Subject: Re: Learning Curve; Software learning percentage.
From: "Stephen J. Turnbull" <stephen@xemacs.org>
Date: Wed, 05 May 2004 15:16:20 +0900

>>>>> "Taran" == Taran Rampersad <cnd@knowprose.com> writes:

    Taran> Right. This is the problem, actually. I'm trying to flip
    Taran> this all on it's head - where the focus is the learning
    Taran> than the cost of manufacturing.

But cost of manufacturing is exactly what the "learning curve" _is_
about, and the content of the learning exactly what it is _not_ about.

Just call it something else, and don't hope to find a magic number in
a book somewhere, because what you're looking for is a function of
engineering effort, architecture, and market structure.

    Taran> Consider a proprietary operating system such as
    Taran> Windows. Microsoft reuses code - objects - within it's
    Taran> operating system and it's applications. For example,
    Taran> Microsoft Office makes extensive use of the Microsoft
    Taran> Foundation Classes, which are found within the operating
    Taran> system. Thus, they do not need to write them. At an
    Taran> organizational level, they are 'mass producing' in a
    Taran> respect;

But they are _not_ "mass producing" applications using the FC: each
new application is a custom product.  The point of the learning curve
is that once the design of the product is _fixed_ there is a "magical"
effect that lowers cost as you produce ever more exact copies.

If you want industrial precursors for reusable software modules, look
at both the history of the IBM 360 family of hardware, and the
practice in the automobile industry of designing "platforms" (I think
that's what they're called by automobile engineers).  Ie, a chassis
that a number of variant engine, body, and interior designs can be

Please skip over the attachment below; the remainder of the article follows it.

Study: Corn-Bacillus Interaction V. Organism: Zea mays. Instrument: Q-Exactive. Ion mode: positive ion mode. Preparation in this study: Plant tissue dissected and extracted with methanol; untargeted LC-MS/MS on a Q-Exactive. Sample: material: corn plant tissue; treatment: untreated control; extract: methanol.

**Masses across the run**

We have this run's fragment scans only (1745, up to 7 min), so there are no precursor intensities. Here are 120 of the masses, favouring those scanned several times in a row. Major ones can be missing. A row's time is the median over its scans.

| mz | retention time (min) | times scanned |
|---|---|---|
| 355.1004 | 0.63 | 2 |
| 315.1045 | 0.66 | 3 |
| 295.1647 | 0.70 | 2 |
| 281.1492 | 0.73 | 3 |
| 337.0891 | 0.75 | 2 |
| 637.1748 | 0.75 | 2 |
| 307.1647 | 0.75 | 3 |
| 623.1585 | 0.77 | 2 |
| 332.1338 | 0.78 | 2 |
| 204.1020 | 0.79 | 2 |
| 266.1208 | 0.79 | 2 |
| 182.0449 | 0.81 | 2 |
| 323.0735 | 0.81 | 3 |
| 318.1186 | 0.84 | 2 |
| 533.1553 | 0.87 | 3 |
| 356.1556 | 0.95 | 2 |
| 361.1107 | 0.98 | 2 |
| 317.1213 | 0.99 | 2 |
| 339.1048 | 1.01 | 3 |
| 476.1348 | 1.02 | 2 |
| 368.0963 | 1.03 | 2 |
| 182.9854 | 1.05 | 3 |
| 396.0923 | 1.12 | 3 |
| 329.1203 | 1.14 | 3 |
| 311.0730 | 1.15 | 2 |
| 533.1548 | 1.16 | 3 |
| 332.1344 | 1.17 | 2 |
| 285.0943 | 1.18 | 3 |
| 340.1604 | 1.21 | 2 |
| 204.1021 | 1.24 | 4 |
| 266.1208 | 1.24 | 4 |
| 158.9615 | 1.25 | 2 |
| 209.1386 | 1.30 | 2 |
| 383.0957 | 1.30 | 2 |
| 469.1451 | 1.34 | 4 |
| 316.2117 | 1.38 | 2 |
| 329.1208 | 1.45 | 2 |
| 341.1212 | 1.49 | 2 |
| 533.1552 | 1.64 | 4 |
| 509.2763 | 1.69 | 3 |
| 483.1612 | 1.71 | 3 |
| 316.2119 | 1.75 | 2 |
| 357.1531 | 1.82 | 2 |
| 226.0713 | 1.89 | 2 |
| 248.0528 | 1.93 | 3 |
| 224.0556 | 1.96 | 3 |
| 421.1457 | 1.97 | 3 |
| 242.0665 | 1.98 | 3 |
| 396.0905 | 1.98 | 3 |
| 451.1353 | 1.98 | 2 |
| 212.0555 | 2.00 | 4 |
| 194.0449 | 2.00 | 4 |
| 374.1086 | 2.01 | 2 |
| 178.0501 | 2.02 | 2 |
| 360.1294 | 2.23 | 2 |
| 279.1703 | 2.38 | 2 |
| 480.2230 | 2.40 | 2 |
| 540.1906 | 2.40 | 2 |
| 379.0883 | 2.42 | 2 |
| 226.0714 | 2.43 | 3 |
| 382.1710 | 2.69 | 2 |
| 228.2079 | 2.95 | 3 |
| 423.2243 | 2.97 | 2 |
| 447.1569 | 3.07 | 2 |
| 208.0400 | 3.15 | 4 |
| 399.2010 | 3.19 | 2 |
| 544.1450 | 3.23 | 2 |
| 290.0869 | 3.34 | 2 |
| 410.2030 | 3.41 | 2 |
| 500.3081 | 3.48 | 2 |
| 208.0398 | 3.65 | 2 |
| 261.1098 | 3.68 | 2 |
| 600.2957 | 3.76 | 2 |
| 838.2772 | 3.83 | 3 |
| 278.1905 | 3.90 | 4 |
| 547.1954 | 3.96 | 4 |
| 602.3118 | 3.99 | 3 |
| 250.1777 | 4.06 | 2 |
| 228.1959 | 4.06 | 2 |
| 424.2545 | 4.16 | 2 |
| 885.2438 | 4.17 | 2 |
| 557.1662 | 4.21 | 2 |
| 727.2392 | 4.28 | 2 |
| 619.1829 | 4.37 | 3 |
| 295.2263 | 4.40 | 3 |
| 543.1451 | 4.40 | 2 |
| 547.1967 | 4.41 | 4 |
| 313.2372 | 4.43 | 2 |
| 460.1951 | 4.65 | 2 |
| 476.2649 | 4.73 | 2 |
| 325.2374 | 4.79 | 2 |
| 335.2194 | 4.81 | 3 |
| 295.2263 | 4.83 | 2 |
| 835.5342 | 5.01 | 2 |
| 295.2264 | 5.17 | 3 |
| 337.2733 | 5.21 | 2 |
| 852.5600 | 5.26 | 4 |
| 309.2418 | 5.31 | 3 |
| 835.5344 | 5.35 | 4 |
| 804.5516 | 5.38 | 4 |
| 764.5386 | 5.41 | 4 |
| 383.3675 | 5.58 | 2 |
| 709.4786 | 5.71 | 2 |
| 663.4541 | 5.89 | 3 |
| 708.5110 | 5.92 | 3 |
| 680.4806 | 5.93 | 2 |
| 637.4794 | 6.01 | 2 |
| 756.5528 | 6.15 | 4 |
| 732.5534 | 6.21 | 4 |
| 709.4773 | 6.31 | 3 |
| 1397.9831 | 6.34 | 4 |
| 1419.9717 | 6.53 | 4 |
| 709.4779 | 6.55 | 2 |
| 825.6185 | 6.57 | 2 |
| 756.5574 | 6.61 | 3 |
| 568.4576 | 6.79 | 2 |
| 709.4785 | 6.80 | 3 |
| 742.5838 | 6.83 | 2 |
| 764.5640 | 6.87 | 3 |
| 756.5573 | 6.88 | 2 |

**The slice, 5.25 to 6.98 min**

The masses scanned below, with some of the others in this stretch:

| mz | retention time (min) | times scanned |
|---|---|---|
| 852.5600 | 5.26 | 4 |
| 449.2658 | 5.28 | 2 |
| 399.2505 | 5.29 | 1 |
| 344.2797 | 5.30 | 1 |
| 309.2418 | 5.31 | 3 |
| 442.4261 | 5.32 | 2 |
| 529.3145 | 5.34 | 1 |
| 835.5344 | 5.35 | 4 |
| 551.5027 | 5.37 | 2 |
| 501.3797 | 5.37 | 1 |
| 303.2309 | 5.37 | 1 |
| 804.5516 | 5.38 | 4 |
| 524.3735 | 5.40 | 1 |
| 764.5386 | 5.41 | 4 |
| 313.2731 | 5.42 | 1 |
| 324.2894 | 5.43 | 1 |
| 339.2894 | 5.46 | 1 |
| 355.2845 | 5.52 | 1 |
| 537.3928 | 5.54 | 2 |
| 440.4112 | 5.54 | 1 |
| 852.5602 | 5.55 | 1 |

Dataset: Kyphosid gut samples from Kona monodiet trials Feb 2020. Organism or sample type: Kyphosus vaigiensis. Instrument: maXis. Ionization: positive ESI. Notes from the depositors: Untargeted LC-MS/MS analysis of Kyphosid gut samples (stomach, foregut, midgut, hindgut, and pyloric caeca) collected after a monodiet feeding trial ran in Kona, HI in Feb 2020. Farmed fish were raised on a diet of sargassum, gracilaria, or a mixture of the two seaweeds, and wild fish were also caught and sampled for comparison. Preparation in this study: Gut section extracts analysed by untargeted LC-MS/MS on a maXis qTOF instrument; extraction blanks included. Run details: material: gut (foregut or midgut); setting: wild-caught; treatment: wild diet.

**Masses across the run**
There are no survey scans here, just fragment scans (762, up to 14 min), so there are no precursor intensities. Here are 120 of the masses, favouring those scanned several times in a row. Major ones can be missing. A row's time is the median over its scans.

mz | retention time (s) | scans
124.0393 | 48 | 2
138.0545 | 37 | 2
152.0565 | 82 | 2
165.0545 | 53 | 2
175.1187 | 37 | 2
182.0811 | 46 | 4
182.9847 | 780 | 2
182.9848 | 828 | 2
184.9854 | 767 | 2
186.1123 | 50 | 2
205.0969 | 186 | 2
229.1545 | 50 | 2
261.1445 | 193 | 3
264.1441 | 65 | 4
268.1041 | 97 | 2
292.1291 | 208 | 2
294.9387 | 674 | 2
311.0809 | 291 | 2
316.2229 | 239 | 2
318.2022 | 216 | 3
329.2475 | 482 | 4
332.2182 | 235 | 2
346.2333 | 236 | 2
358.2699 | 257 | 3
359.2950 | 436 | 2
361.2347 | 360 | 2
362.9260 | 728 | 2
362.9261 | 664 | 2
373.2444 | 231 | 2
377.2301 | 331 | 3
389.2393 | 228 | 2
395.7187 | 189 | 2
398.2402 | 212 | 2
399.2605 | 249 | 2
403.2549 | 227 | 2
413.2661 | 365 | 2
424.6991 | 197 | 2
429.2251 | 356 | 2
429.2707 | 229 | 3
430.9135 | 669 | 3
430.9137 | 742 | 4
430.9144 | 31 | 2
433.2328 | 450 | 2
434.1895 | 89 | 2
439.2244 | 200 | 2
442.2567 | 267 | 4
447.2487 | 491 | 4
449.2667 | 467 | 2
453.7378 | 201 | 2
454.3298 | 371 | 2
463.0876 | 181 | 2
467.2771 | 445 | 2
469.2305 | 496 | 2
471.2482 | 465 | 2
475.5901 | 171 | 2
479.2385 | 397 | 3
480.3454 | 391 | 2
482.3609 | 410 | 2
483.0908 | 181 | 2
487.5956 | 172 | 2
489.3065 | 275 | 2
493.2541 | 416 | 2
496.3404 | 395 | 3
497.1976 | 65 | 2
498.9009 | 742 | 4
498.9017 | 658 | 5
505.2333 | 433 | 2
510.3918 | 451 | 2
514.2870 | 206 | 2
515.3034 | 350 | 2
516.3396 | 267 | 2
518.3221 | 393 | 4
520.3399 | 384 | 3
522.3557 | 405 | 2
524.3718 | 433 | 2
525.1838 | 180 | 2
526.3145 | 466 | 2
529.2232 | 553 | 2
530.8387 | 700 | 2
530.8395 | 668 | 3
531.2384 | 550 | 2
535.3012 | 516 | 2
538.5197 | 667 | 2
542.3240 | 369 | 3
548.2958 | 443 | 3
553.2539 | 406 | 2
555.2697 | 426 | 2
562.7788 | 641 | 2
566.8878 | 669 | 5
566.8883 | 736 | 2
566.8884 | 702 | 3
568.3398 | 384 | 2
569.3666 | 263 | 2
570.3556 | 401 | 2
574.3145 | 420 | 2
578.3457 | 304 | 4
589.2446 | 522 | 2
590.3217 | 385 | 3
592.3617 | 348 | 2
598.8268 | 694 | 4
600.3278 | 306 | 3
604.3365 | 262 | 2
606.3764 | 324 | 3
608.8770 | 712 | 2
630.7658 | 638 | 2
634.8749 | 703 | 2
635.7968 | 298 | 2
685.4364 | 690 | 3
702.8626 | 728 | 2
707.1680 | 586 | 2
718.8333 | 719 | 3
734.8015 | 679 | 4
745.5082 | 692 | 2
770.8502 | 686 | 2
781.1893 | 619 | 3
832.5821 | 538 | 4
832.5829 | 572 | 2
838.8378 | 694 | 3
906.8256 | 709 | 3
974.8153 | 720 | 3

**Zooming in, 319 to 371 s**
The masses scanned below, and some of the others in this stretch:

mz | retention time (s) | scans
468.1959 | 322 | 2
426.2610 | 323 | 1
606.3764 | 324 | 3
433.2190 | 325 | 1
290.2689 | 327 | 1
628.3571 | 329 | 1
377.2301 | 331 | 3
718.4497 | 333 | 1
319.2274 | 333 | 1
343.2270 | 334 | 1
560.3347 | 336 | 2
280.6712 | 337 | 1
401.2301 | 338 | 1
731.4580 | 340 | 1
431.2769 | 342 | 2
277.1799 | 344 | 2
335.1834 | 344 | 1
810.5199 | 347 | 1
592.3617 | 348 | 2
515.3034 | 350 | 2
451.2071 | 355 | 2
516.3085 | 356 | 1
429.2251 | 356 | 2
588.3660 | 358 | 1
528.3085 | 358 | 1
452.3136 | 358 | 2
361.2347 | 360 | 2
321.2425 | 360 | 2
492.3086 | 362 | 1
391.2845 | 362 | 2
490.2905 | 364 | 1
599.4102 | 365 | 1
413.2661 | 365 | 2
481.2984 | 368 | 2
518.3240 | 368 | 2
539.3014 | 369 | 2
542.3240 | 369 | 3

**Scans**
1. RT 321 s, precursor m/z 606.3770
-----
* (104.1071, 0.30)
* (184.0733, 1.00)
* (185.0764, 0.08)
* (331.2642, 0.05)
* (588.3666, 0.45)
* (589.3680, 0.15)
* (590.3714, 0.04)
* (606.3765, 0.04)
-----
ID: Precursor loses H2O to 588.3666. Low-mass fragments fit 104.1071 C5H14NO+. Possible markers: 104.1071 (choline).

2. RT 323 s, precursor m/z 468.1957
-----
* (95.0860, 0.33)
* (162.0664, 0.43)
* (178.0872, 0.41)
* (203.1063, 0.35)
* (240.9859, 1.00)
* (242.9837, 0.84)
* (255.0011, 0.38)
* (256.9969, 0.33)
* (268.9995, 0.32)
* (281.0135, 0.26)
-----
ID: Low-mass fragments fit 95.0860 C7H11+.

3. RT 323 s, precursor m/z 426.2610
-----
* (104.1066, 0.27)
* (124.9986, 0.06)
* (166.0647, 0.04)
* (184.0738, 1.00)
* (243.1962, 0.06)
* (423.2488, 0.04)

"bolted on".  I believe both of these cases have been intensively
studied by the operations research/industrial engineering guys.

They probably have a term for the effect that you can use.

    Taran> An abstract hypothetical learning curve could be derived
    Taran> from that, maybe. What do you think?

I think it's important and interesting and you should call it another
name.

The learning curve is about straightforward insights for mass
production: variety is bad, short production runs are bad, monopoly is
productively efficient, experience is an enduring advantage.

The world you want to talk about is much more complex.  It's not even
monotonic in experience (cf Fred Brooks: "A perceptive student
remarked that _The Mythical Man-Month_ recommended a recipe for
disaster: Plan to deliver the second version of any new system
(Ch. 11), which Chapter 5 characterizes as the most dangerous system
one ever designs."---p. 260 of the 20th Anniversary Edition).  And you
want market structure to matter (closed source vs. FLOSS), right?

The learning curve _can_ apply in the world you want to talk about,
but its insights are independent of the ones that interest you.


-- 
Institute of Policy and Planning Sciences     http://turnbull.sk.tsukuba.ac.jp
University of Tsukuba                    Tennodai 1-1-1 Tsukuba 305-8573 JAPAN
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